Basalt is the most common rock on Earth’s surface. Specimens are black in color and weather to dark green or brown. Basalt is rich in iron and magnesium and is mainly composed of olivine, pyroxene, and plagioclase. Most specimens are compact, fine-grained, and glassy. They can also be porphyritic, with phenocrysts of olivine, augite, or plagioclase. Holes left by gas bubbles can give basalt a coarsely porous texture.
Group – volcanic.
Colour – dark grey to black.
Texture – aphanitic (can be porphyritic).
Mineral content – groundmass generally of pyroxene ( augite), plagioclase and olivine, possibly with minor glass; if porphyritic the phenocrysts will be any of olivine, pyroxene or plagioclase.
Silica (SiO 2) content – 45%-52%.
Basalt makes up large parts of the ocean floor. It can form volcanic islands when it is erupted by volcanoes in ocean basins. The rock has also built
huge plateaus on land. The dark plains on the Moon, known as maria, and, possibly, the volcanoes on Mars and Venus are made of basalt.
Types of Basalt
Tholeiitic basalt is relatively rich in silica and poor in sodium. Included in this category are most basalts of the ocean floor, most large oceanic islands, and continental flood basalts such as the Columbia River Plateau.
High and low titanium basalts. Basalt rocks are in some cases classified after their titanium (Ti) content in High-Ti and Low-Ti varieties. High-Ti and Low-Ti basalts have been distinguished in the Paraná and Etendeka traps and the Emeishan Traps.
Mid-ocean ridge basalt (MORB) is a tholeiitic basalt commonly erupted only at ocean ridges and is characteristically low in incompatible elements
High-alumina basalt may be silica-undersaturated or -oversaturated (see normative mineralogy). It has greater than 17% alumina (Al2O3) and is intermediate in composition between tholeiitic basalt and alkali basalt; the relatively alumina-rich composition is based on rocks without phenocrysts of plagioclase.
Alkali basalt is relatively poor in silica and rich in sodium. It is silica-undersaturated and may contain feldspathoids, alkali feldspar and phlogopite.
Boninite is a high-magnesium form of basalt that is erupted generally in back-arc basins, distinguished by its low titanium content and trace-element composition.
The mineralogy of basalt is characterized by a preponderance of calcic plagioclase feldspar and pyroxene. Olivine can also be a significant constituent. Accessory minerals present in relatively minor amounts include iron oxides and iron-titanium oxides, such as magnetite, ulvospinel, and ilmenite. Because of the presence of such oxide minerals, basalt can acquire strong magnetic signatures as it cools, and paleomagnetic studies have made extensive use of basalt.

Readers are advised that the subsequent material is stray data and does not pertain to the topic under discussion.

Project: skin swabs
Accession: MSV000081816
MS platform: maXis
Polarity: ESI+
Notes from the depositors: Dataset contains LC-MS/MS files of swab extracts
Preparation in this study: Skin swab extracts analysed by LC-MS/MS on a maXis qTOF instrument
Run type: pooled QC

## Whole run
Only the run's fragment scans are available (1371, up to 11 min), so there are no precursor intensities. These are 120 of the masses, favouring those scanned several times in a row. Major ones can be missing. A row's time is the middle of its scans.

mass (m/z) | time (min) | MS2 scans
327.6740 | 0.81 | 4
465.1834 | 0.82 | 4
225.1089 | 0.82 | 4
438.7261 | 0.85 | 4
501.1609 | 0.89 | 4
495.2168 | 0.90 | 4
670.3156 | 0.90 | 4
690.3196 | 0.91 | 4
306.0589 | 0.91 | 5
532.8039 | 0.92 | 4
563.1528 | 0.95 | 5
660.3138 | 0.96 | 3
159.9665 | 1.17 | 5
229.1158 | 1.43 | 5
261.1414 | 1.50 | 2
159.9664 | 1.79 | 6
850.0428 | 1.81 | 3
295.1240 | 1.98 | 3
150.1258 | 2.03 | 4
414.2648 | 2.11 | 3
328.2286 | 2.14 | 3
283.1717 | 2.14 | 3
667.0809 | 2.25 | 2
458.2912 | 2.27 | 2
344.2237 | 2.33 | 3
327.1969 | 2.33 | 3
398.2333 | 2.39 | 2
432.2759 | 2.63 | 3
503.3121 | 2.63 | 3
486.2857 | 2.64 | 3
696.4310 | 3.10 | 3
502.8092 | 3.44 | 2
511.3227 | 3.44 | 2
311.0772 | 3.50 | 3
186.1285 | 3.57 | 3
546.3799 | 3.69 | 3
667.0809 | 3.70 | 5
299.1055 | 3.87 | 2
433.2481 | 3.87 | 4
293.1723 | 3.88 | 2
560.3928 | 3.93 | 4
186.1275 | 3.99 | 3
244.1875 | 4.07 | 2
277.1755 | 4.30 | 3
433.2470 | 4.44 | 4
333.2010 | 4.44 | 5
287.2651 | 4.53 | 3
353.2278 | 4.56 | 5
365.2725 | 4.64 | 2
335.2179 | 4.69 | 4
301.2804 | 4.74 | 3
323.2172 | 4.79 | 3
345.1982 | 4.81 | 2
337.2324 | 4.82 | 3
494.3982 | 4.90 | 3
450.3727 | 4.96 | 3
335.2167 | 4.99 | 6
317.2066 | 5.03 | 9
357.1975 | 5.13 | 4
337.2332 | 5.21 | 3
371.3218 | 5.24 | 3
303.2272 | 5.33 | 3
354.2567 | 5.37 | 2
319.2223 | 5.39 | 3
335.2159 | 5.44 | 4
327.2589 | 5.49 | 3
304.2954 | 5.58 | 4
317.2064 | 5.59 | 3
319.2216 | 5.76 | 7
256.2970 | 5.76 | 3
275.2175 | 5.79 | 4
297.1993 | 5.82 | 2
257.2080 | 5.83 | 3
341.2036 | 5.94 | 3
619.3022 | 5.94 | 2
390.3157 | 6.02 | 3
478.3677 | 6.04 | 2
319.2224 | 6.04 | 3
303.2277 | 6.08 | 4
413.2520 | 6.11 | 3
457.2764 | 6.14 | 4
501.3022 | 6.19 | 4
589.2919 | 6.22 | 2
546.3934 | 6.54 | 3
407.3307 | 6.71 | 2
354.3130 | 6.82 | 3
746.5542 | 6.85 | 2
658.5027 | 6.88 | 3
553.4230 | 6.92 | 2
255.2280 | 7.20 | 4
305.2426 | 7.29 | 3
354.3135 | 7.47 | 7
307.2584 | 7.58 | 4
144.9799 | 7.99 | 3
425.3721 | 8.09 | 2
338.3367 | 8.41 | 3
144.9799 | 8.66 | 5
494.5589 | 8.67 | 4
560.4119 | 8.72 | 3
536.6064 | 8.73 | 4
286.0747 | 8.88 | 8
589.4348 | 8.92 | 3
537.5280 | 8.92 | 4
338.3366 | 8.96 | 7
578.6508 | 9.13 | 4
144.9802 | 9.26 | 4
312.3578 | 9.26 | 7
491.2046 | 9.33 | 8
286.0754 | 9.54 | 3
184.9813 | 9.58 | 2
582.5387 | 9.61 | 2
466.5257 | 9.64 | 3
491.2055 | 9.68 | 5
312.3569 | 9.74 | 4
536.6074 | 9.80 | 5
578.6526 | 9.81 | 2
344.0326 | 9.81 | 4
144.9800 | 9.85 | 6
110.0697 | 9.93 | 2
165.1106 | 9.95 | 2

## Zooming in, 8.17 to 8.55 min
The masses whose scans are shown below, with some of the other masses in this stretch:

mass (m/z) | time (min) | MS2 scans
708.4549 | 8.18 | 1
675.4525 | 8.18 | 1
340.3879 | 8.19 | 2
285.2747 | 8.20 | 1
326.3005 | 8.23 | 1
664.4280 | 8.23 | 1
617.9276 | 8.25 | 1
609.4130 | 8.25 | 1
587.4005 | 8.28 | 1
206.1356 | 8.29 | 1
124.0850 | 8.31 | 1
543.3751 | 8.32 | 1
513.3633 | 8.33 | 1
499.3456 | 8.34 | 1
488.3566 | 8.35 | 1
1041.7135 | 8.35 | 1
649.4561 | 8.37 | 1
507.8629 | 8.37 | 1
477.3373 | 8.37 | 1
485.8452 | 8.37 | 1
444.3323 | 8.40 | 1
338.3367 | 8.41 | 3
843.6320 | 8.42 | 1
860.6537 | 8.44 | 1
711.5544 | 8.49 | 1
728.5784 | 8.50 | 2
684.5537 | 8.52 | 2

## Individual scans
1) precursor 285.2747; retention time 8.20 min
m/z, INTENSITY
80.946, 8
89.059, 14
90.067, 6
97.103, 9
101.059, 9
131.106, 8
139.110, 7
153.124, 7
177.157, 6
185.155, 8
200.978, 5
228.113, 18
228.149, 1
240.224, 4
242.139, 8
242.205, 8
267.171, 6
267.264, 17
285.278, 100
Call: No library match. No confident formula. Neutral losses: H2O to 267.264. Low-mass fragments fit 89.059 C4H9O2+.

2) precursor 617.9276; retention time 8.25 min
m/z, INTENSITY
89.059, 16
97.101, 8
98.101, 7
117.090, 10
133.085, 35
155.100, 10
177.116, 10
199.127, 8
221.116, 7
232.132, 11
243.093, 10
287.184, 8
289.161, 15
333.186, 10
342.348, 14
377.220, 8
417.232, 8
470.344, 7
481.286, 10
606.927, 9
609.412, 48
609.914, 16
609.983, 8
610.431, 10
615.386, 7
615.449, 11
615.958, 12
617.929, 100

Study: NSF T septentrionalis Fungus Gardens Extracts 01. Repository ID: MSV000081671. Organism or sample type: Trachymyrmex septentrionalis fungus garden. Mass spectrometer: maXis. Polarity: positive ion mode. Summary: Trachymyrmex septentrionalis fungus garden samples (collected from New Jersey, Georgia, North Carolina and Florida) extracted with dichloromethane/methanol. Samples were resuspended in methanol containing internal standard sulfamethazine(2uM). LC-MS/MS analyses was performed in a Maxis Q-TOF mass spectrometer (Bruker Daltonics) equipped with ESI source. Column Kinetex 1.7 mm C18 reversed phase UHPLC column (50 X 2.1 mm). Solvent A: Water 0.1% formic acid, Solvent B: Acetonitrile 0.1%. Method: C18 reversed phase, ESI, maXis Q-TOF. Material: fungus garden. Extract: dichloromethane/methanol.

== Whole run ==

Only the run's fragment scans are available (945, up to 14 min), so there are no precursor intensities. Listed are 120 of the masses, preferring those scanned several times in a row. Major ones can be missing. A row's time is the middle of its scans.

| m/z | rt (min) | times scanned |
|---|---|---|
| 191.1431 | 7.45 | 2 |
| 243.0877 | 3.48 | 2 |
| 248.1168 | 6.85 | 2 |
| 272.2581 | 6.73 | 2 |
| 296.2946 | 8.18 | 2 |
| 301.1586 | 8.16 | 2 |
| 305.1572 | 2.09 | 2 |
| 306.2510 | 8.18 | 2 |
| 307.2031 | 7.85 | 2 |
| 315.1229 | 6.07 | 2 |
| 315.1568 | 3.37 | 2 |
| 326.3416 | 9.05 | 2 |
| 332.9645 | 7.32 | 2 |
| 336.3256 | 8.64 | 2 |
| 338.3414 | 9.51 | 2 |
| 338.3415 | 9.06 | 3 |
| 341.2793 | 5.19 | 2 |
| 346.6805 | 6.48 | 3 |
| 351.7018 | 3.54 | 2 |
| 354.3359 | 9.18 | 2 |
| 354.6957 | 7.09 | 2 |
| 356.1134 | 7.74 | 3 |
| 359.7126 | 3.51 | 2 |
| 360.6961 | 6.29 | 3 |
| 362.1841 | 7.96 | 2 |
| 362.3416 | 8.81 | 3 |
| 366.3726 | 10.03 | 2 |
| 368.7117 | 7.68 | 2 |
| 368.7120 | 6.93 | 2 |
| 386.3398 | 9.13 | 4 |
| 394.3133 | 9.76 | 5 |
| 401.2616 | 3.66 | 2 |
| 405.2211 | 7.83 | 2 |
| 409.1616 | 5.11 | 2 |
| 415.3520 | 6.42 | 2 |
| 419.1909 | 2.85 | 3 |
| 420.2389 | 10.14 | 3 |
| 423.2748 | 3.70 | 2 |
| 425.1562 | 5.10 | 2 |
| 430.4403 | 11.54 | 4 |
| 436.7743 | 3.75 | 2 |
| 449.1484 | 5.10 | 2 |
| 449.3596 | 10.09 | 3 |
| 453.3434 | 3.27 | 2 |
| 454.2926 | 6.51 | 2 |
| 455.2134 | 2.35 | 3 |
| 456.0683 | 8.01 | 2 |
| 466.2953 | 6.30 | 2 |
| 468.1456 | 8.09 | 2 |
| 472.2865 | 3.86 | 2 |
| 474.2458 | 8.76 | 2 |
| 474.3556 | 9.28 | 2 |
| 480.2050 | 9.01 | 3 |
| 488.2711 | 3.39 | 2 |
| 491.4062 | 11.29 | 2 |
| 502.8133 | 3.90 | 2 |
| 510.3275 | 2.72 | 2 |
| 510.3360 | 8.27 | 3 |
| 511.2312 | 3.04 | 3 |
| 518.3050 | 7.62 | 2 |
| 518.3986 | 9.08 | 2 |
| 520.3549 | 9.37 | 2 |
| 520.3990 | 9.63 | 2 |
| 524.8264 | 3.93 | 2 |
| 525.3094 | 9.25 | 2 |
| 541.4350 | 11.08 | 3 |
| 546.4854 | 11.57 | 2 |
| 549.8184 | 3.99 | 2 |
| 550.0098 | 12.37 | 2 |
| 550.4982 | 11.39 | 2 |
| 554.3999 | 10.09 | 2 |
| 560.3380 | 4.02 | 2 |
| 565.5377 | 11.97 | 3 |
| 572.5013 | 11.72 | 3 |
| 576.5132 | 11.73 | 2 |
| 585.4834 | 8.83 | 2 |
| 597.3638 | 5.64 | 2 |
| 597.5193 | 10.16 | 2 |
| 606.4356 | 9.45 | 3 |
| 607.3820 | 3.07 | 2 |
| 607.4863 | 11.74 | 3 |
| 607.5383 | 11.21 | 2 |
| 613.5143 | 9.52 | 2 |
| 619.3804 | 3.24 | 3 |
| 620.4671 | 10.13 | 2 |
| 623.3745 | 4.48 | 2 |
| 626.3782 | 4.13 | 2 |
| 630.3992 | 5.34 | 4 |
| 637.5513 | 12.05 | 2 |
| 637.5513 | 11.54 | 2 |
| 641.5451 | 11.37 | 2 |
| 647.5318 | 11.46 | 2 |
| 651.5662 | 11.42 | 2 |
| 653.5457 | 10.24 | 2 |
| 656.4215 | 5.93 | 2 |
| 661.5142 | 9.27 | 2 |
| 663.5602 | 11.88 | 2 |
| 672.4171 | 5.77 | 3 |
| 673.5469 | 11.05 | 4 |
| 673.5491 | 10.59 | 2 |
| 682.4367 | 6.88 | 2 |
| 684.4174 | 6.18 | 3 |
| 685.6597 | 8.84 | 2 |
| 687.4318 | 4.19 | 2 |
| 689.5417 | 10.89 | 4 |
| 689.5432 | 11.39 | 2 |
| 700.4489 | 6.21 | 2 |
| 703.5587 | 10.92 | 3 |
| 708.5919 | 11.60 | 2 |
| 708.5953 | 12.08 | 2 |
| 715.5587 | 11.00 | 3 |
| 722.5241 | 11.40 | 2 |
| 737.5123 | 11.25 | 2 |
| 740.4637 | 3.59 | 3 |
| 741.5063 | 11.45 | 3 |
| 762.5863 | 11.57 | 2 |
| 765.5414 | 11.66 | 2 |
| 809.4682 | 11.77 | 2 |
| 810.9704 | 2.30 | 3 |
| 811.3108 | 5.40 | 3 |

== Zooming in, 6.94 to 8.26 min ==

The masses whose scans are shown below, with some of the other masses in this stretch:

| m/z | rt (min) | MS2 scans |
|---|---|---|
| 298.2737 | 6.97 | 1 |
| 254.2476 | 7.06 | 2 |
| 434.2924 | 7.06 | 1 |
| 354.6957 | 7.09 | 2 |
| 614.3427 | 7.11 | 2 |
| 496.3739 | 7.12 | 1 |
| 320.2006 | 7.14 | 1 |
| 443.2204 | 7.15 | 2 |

Basalt structures in NamibiaBasalts are important rocks within metamorphic belts, as they can provide vital information on the conditions of metamorphism within the belt.
Metamorphosed basalts are important hosts for a variety of hydrothermal ore deposits, including gold deposits, copper deposits, volcanogenic massive sulfide ore deposits and others.
Compared to other rocks found on Earth’s surface, basalts weather relatively fast. The typically iron-rich minerals oxidise rapidly in water and air, staining the rock a brown to red colour due to iron oxide (rust). Chemical weathering also releases readily water-soluble cations such as calcium, sodium and magnesium, which give basaltic areas a strong buffer capacity against acidification. Calcium released by basalts binds up CO2 from the atmosphere forming CaCO3 acting thus as a CO2 trap. To this it must be added that the eruption of basalt itself is often associated with the release of large quantities of CO2 into the atmosphere from volcanic gases.
Uses of Basalt
Basalt is used in construction (e.g. as building blocks or in the groundwork), making cobblestones (from columnar basalt) and in making statues. Heating and extruding basalt yields stone wool, said to be an excellent thermal insulator.
Carbon sequestration in basalt has been studied as a means of removing carbon dioxide, produced by human industrialization, from the atmosphere. Underwater basalt deposits, scattered in seas around the globe, have the added benefit of the water serving as a barrier to the re-release of CO2 into the atmosphere.